Loneliness is all about feeling isolated, but it’s actually quite common, a new study shows.

An Australian study of 1,200 adults published in the Journal of Clinical Nursing this month found that nearly a third of respondents reported being lonely.

Among the findings:

–Thirty-five percent reported being lonely.

–Men were more likely than women to report being lonely.

–People who said they had “strong religious beliefs” were less likely to report being lonely. [interesting]

–People with higher incomes reported less loneliness. [not very surprising]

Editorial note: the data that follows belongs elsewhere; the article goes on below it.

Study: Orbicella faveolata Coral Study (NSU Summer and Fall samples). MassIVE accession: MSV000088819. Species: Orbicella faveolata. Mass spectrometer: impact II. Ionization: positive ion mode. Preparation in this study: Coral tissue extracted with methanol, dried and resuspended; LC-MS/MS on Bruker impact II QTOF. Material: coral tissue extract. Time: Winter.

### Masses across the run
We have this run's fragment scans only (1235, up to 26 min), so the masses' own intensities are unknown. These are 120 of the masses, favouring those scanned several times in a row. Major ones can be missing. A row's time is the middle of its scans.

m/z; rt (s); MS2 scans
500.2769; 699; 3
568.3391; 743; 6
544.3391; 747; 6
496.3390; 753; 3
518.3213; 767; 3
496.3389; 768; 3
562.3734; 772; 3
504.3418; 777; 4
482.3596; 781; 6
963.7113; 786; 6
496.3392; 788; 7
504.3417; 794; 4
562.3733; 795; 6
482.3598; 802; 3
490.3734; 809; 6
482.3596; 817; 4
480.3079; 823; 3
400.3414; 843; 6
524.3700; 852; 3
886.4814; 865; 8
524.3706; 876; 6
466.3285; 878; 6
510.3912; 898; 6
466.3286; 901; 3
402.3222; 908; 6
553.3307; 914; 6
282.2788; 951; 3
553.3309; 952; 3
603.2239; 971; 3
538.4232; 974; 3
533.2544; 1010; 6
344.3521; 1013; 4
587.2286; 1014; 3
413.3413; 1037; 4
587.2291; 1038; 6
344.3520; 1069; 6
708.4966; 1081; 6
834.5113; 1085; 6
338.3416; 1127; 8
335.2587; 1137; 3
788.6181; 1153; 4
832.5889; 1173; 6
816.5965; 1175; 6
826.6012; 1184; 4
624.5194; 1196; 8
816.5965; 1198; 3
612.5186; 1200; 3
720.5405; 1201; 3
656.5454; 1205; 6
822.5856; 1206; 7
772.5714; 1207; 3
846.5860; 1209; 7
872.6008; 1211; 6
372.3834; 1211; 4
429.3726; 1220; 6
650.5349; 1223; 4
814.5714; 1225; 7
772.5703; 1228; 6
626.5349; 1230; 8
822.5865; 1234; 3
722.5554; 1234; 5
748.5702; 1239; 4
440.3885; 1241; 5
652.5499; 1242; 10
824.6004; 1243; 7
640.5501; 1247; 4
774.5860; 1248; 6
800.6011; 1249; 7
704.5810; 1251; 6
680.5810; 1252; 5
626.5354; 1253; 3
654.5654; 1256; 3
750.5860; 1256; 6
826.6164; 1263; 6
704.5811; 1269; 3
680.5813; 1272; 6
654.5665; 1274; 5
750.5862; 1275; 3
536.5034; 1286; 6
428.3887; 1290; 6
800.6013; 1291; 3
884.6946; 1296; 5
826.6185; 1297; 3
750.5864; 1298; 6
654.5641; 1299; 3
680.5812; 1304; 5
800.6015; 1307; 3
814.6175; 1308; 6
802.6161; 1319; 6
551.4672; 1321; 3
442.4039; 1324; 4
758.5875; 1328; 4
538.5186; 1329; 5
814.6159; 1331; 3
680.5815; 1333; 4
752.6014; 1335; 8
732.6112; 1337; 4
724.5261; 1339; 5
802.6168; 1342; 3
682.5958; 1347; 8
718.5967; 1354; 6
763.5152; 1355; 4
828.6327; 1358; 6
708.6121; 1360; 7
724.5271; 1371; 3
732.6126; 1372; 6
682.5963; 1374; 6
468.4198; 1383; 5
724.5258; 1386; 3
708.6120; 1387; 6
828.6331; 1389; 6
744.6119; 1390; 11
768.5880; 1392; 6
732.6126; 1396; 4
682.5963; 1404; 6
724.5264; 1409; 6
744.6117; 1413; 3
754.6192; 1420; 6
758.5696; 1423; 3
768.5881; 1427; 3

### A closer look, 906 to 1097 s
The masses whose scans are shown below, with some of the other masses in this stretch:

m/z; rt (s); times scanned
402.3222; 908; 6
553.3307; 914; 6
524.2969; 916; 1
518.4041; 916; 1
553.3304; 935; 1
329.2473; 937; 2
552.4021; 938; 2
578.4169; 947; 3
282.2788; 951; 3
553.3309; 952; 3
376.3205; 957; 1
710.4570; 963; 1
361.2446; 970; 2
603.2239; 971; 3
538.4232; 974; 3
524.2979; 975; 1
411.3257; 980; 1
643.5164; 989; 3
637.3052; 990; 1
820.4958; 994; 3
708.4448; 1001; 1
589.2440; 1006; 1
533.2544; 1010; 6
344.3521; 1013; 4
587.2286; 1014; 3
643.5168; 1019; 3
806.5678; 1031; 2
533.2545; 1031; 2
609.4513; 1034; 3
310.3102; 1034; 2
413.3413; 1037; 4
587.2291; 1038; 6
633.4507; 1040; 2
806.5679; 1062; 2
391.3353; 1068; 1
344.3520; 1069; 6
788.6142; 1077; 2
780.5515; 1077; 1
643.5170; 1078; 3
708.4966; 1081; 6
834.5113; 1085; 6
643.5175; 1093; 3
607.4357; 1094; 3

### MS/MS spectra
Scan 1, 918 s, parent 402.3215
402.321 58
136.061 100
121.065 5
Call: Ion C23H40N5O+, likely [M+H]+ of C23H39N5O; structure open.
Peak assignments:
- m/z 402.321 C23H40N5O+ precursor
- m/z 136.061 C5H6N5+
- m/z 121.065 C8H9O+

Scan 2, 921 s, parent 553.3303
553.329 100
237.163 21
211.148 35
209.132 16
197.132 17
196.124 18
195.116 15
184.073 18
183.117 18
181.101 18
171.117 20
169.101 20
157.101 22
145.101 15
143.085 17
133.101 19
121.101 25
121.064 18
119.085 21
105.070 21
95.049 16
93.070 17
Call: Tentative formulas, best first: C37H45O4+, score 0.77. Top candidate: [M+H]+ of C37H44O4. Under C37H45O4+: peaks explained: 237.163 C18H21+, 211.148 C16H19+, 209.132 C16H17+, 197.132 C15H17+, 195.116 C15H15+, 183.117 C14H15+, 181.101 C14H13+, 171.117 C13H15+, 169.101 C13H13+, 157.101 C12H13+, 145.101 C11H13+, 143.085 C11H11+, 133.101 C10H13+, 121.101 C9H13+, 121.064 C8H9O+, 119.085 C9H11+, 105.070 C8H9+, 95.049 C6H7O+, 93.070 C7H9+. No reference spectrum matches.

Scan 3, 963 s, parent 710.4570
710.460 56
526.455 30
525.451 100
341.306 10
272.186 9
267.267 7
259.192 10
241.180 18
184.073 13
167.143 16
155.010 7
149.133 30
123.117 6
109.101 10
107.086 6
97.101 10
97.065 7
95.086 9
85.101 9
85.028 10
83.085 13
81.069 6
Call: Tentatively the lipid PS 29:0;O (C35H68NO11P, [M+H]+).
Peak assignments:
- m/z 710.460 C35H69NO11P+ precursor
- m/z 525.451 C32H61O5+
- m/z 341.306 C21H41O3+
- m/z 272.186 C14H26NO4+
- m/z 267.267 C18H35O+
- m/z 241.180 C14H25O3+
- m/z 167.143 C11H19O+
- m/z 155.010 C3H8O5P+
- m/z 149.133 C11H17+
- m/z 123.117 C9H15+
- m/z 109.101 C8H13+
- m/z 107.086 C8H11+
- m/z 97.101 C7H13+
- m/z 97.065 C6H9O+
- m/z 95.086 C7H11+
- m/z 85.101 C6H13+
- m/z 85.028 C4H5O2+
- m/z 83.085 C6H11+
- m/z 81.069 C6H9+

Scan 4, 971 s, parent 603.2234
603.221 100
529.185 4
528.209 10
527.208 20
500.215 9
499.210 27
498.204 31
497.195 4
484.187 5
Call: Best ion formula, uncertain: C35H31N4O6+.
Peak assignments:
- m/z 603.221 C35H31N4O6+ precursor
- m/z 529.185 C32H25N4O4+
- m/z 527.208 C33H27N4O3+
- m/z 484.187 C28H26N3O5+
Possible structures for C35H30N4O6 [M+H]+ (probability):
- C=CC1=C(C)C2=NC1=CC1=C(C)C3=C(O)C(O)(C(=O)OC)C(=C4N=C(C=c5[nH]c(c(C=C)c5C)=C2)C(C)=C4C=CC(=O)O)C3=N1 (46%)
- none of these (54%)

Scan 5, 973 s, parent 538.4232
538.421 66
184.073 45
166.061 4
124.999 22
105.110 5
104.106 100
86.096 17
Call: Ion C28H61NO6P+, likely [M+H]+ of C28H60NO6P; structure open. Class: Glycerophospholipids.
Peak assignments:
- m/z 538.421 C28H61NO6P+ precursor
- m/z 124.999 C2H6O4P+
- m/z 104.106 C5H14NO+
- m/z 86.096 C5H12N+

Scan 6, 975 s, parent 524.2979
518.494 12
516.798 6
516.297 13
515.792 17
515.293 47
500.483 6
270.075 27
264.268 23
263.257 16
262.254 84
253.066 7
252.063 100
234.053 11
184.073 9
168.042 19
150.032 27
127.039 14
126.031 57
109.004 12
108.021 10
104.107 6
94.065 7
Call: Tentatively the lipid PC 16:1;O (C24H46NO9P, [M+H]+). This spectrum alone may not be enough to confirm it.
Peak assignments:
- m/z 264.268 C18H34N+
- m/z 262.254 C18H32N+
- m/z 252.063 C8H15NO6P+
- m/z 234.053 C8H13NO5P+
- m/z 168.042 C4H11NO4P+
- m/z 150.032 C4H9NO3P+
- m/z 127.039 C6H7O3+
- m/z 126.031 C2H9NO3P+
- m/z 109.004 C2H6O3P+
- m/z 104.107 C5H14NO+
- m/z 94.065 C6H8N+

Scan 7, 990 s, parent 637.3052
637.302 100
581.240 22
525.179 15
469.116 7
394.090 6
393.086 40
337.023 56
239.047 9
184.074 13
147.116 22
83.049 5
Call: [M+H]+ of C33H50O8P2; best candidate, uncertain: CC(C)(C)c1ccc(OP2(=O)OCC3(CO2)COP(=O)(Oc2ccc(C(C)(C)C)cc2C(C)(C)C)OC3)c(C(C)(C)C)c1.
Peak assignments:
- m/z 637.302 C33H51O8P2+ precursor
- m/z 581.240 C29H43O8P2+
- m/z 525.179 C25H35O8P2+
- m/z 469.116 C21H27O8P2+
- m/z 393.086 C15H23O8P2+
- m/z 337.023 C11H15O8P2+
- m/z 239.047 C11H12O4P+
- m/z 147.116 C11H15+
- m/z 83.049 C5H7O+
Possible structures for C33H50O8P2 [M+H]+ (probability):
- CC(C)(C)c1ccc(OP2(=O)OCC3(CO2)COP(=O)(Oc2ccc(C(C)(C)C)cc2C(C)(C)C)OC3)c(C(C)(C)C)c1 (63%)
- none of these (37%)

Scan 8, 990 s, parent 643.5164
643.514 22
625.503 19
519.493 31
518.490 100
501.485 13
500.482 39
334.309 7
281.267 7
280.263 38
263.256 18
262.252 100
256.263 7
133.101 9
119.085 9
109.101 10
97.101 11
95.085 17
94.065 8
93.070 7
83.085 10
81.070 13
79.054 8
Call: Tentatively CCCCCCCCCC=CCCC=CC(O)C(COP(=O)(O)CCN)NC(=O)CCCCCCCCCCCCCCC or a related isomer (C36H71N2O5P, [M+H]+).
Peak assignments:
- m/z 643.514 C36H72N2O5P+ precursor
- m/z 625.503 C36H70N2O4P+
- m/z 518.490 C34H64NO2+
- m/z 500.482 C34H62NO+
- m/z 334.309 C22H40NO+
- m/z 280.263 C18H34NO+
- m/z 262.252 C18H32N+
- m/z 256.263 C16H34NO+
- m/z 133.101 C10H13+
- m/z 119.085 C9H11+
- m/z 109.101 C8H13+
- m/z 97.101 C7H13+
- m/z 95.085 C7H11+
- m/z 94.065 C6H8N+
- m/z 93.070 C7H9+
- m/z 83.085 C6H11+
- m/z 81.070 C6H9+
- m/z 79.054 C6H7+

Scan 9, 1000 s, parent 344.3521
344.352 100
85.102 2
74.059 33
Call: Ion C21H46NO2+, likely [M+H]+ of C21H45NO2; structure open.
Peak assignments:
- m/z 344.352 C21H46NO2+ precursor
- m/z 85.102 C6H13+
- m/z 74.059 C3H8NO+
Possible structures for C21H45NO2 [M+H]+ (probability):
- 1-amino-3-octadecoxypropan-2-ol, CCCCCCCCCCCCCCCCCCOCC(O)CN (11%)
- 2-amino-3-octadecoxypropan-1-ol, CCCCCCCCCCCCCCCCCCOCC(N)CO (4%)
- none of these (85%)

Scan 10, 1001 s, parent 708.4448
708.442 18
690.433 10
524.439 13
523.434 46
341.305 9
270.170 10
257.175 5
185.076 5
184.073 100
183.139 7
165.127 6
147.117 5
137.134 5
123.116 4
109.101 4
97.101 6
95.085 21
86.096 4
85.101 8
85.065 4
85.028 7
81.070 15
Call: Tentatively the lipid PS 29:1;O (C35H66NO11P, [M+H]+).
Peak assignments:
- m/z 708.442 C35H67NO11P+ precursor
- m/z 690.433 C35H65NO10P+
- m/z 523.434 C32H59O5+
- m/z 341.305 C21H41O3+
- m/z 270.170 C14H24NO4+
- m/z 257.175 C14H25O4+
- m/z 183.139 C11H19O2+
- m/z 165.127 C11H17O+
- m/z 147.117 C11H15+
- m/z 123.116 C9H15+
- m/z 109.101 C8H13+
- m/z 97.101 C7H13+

Does age make a difference in loneliness? Lauder’s survey didn’t prove that.

The survey showed that loneliness was lowest for 18- to 19-year-olds and highest for people in their 40s, with the elderly falling somewhere in between. However, researchers said those results could have been due to chance, and that the study did not prove that age was a factor in loneliness. So, don’t fear that your 40s will be a particularly lonely decade.

In addition, retirees reported less loneliness than unemployed people.

Length of time living in the area didn’t matter. Neither did the number of a person’s social ties.[I found this really surprising, but then you think about why it may be, it’s not really all that surprising.]

“Loneliness has less to do with the quantity of social relationships than with the quality” of those relationships, the researchers write.